My garden here is full of friends, I can chat to them as I stroll around, exclaim to them how they have grown, without offending. Our gardens are also filled with memories and a parcel from Mrs. Green on Friday’s mail has created a rather special one for us all to share and treasure here. You will remember Mrs. Green, she of the hollyhocks. Not to be confused with Mrs. Brown of the poppy and grapevine and roses. I have such colourful friends.
Anyway, a brown paper bag revealed a bundle of snowdrops. A note explained they were flowering in her beautiful Ararat garden when Brian’s father died last year, and she thought we would like some bulbs of the same. You see, dear readers, these are the gifts in your life that create a true garden. A sweeping gravel drive may deliver largesse to impress but that little plot of snowdrops nodding in the August freeze will bring us such joy and remind us of what and who really matter. Strong of heart with a gentle soul, Mrs. Green is undoubtably a woman of the west.
Interestingly, in the language of flowers, snowdrops represent rebirth, hope and sympathy. Three powerful words, all wrapped up in that ethereal little flower. I love the line from Corinthians, these three things remain: faith, hope and love. Another trio of powerful words to hold tight; I think of them now when I see our country blooming with wildflowers.
Brian’s sister (Angela’s Rose) told me once her grandmother grew snowdrops in the Old Garden here, under a mulberry tree underplanted with violets. Now there is a vision worth conjuring and after a summer of fiddling in the Old Garden, I can imagine violets would flourish in the deep soil there. They are less inclined to flourish in the gibber stone on this side of the creek, despite my best efforts. Something to work towards though and the snowdrops will be planted with great care.
As I write to you this morning, the sky is quite overcast and the early morning air crisp enough to make my eyes water; the joy of a damp autumn has no bounds. We have been out and about mustering various this week, cattle one day, sheep the next. We have fat stock, green feed and mud to play in so, taking it one day at a time, great days indeed. I love this time of year, suddenly the sticks and brambles you smash over on your bike become alluring kindling and I find it hard not to stop and gather it up, the first fire won’t be far away. Totally impractical of course, when you are hours from home on a bike, but the urge is there all the same. That and to drive headlong into any patch of mud in the blind belief that your four-wheel drive will get you through. Mr. Moble and I have been a happy tandem of pushing and pulling our bikes out of mud all week.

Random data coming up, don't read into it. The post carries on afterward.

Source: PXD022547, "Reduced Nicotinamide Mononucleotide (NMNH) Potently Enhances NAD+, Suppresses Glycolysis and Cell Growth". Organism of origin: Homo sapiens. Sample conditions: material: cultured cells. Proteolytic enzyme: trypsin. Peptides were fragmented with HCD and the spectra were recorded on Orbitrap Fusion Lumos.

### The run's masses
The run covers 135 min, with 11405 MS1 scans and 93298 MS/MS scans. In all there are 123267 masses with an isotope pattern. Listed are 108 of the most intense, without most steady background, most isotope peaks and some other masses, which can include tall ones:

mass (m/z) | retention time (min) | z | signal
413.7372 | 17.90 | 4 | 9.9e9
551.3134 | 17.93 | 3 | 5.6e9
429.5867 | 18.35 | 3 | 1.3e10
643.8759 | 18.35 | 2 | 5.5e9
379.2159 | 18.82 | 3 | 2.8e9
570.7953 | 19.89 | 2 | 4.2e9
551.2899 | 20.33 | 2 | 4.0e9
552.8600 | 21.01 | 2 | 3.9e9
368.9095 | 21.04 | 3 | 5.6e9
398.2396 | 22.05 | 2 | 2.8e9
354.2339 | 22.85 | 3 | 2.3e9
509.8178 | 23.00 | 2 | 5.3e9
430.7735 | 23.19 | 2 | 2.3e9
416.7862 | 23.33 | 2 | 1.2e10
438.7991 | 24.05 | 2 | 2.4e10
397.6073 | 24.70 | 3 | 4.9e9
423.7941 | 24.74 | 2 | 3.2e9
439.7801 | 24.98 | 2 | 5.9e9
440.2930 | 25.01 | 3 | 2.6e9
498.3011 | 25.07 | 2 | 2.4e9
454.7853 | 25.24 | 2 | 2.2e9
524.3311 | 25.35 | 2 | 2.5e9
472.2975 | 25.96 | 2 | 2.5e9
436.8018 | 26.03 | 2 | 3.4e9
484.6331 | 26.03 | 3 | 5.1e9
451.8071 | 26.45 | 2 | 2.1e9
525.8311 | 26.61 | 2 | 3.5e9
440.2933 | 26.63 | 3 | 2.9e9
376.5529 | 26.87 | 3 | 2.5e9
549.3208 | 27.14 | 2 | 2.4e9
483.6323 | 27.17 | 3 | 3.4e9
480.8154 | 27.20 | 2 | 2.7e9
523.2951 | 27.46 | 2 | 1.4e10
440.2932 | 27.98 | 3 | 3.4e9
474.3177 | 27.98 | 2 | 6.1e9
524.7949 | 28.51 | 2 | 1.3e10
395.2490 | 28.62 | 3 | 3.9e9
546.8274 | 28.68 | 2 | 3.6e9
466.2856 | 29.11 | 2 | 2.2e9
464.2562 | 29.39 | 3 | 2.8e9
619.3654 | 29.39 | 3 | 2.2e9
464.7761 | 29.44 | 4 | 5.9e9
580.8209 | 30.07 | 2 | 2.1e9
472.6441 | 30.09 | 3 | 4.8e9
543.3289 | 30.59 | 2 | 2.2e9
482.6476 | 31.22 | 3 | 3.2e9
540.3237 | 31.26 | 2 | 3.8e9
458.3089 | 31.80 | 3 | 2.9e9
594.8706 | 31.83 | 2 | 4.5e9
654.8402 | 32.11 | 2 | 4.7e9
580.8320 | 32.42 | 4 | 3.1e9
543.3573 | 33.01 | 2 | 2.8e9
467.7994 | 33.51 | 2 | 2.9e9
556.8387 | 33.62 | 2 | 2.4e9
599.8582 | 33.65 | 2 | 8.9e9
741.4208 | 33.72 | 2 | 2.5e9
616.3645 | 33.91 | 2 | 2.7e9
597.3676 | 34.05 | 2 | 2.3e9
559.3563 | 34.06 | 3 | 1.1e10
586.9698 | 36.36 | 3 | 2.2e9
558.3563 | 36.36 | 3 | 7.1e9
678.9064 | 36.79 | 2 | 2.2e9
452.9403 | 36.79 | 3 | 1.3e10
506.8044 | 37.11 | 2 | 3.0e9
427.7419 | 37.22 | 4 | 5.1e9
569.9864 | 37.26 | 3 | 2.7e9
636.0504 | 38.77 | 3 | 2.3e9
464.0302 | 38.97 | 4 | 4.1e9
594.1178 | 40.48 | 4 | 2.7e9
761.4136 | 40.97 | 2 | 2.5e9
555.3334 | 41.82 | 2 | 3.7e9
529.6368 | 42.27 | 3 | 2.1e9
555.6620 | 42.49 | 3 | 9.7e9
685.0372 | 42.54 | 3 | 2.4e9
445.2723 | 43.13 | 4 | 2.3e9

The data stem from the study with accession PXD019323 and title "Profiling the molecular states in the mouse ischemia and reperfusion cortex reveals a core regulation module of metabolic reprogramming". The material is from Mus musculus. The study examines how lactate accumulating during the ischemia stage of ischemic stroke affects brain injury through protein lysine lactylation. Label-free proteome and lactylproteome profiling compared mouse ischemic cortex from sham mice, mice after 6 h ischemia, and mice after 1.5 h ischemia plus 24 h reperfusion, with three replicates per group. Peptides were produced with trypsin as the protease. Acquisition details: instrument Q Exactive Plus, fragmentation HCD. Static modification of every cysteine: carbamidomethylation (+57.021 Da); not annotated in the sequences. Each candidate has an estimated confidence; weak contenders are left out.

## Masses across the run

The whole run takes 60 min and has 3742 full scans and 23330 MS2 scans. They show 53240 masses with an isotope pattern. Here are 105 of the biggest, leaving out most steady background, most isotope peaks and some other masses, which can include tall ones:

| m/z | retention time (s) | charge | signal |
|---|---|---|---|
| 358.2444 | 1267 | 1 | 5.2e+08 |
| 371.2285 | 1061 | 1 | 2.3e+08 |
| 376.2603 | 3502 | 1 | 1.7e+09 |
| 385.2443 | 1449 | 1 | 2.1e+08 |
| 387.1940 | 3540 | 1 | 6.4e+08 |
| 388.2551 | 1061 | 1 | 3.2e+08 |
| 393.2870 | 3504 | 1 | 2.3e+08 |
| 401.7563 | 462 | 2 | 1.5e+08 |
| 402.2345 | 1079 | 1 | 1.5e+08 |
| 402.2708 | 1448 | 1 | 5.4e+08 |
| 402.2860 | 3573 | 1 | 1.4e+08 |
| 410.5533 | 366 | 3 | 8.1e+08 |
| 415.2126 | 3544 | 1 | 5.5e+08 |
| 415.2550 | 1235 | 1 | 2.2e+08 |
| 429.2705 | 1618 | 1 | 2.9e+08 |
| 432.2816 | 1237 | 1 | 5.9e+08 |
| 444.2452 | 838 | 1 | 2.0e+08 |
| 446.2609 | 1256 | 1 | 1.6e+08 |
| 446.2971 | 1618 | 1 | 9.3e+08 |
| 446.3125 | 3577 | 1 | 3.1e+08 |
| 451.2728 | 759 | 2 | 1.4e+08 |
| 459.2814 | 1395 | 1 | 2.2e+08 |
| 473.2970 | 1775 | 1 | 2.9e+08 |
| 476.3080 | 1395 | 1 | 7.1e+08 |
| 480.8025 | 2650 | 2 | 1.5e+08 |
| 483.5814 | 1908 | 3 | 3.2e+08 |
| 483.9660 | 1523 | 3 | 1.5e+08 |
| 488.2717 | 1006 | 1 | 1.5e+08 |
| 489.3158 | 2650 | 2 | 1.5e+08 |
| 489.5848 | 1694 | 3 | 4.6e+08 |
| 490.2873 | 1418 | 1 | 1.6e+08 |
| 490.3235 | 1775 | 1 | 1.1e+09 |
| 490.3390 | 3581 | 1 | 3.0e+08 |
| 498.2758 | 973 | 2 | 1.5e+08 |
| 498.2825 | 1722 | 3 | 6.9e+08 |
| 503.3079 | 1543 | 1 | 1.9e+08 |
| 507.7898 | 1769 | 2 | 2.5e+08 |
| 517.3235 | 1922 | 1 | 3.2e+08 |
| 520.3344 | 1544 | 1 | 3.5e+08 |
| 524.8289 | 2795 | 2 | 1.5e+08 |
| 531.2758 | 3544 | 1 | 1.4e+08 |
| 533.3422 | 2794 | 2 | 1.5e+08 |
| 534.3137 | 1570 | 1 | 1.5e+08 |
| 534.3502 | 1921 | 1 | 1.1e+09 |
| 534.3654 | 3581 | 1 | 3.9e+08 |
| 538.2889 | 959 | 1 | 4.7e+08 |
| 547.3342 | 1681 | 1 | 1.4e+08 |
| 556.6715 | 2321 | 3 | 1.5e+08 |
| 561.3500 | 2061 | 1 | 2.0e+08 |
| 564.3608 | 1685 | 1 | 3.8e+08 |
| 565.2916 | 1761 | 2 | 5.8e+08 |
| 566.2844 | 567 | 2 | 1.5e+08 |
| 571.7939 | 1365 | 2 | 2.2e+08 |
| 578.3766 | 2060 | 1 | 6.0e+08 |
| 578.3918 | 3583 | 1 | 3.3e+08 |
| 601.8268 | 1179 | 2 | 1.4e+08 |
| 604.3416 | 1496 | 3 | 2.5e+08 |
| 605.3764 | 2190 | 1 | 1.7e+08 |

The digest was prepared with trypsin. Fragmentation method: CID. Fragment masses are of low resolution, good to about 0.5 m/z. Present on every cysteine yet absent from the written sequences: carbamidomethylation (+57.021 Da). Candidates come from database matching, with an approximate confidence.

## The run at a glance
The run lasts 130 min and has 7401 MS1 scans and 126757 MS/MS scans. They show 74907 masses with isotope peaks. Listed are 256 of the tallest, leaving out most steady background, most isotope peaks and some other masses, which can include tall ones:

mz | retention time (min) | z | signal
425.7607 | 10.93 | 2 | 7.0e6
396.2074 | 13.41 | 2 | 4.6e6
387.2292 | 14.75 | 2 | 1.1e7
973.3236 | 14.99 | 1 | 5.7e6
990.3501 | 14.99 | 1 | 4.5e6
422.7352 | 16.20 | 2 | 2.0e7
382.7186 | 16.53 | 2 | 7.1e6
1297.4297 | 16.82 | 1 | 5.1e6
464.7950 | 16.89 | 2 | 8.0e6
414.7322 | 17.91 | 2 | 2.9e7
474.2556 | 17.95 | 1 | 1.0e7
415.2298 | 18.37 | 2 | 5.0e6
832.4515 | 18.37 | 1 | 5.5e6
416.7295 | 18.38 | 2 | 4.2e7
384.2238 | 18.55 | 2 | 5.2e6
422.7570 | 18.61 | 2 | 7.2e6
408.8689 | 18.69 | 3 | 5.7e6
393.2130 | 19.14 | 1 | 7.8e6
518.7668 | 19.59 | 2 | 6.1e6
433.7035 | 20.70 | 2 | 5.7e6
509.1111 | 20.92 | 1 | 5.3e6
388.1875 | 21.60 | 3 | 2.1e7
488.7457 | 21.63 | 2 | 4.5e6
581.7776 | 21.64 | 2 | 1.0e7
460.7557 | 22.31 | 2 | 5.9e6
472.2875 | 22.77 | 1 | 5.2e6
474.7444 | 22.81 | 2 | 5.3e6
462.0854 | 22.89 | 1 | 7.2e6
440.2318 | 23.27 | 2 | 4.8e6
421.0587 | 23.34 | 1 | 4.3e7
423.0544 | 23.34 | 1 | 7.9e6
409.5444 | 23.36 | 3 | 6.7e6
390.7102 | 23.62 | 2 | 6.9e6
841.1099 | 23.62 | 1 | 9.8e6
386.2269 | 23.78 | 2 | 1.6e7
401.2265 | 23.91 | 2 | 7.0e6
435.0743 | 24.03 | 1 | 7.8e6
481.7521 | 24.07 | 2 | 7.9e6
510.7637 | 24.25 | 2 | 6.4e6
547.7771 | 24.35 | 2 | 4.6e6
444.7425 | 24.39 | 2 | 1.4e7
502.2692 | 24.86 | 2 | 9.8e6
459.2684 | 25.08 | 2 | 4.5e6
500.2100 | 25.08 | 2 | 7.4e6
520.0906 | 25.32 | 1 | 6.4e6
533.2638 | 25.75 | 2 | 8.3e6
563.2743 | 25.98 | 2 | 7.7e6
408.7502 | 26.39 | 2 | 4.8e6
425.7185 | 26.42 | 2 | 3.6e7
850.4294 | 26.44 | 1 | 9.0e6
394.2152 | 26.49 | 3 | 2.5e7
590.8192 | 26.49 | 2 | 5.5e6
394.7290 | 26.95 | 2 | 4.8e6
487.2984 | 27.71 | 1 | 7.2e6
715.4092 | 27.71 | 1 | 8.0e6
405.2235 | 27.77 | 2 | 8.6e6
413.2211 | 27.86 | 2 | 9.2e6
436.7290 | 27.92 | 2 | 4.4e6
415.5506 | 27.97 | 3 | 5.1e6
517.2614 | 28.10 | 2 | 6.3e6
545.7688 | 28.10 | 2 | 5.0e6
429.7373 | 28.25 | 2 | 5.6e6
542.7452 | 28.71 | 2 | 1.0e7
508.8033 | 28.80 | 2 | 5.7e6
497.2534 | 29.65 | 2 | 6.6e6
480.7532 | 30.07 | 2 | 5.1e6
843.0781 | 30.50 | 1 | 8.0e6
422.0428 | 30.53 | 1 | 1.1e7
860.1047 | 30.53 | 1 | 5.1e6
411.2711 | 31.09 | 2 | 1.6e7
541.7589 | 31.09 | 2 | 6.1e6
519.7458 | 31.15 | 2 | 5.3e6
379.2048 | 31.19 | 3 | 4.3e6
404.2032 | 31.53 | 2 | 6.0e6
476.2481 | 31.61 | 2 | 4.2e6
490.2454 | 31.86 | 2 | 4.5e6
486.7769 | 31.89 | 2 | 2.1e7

So, from the big garden beyond to my little patch of scratchings here on the creek, I am watching out for the first hint of autumn in the leaves and instead have noted the first hint of caterpillars eating leaves. The downside of all those butterflies no doubt. The Chinese Tallow tree, Sapium chinensis, a great little autumn show piece is looking very ragged around the edges alas. Oh well, that is the price we pay for the green and all that butterfly bling. I have not spotted the soldier/army grubs much in the news of late, though am not certain what they would look like. The reports suggest regiments marching down from the North in manner of grub garrisons or similar. I am hoping they find us too stony, too sparse and too far away, like the railway and the NBN.
The rose bed has been taken over by a carpet of cosmos and looks incredible. Waist high and swaying in the breeze, a sudden bust of pink and white with the seeds from early summer. They are popping up all through the garden too, little surprises to thrill. How we love the generosity and tenacity of the self-seeder.
Lastly, chatting about friends in the gardens reminds me of a wonderful garden book Down to Earth, written by Beatrice Bligh, a renowned Australian gardener from the Goulburn district in New South Wales and mother of the noted Australian landscape architect Michael Bligh from the same. In it she writes about the special plants she has received from dear friends and how, if given something that becomes somewhat of a weed, you look upon that person with renewed suspicion. She writes with great experience, honesty and humour and this book was a constant on my bedside table for years. We visited her inspiring garden at Pejar Park, in the company of Michael, which was both entertaining and informative. It was as described, a simply beautiful Australian country garden, created by the hands of an inspired and artistic gardener. If you can find the book, read it. I am going to visit it again and then pass it on to the Impatient Gardener,
I wish you all a safe and happy Easter in the garden,
The Moble Gardener.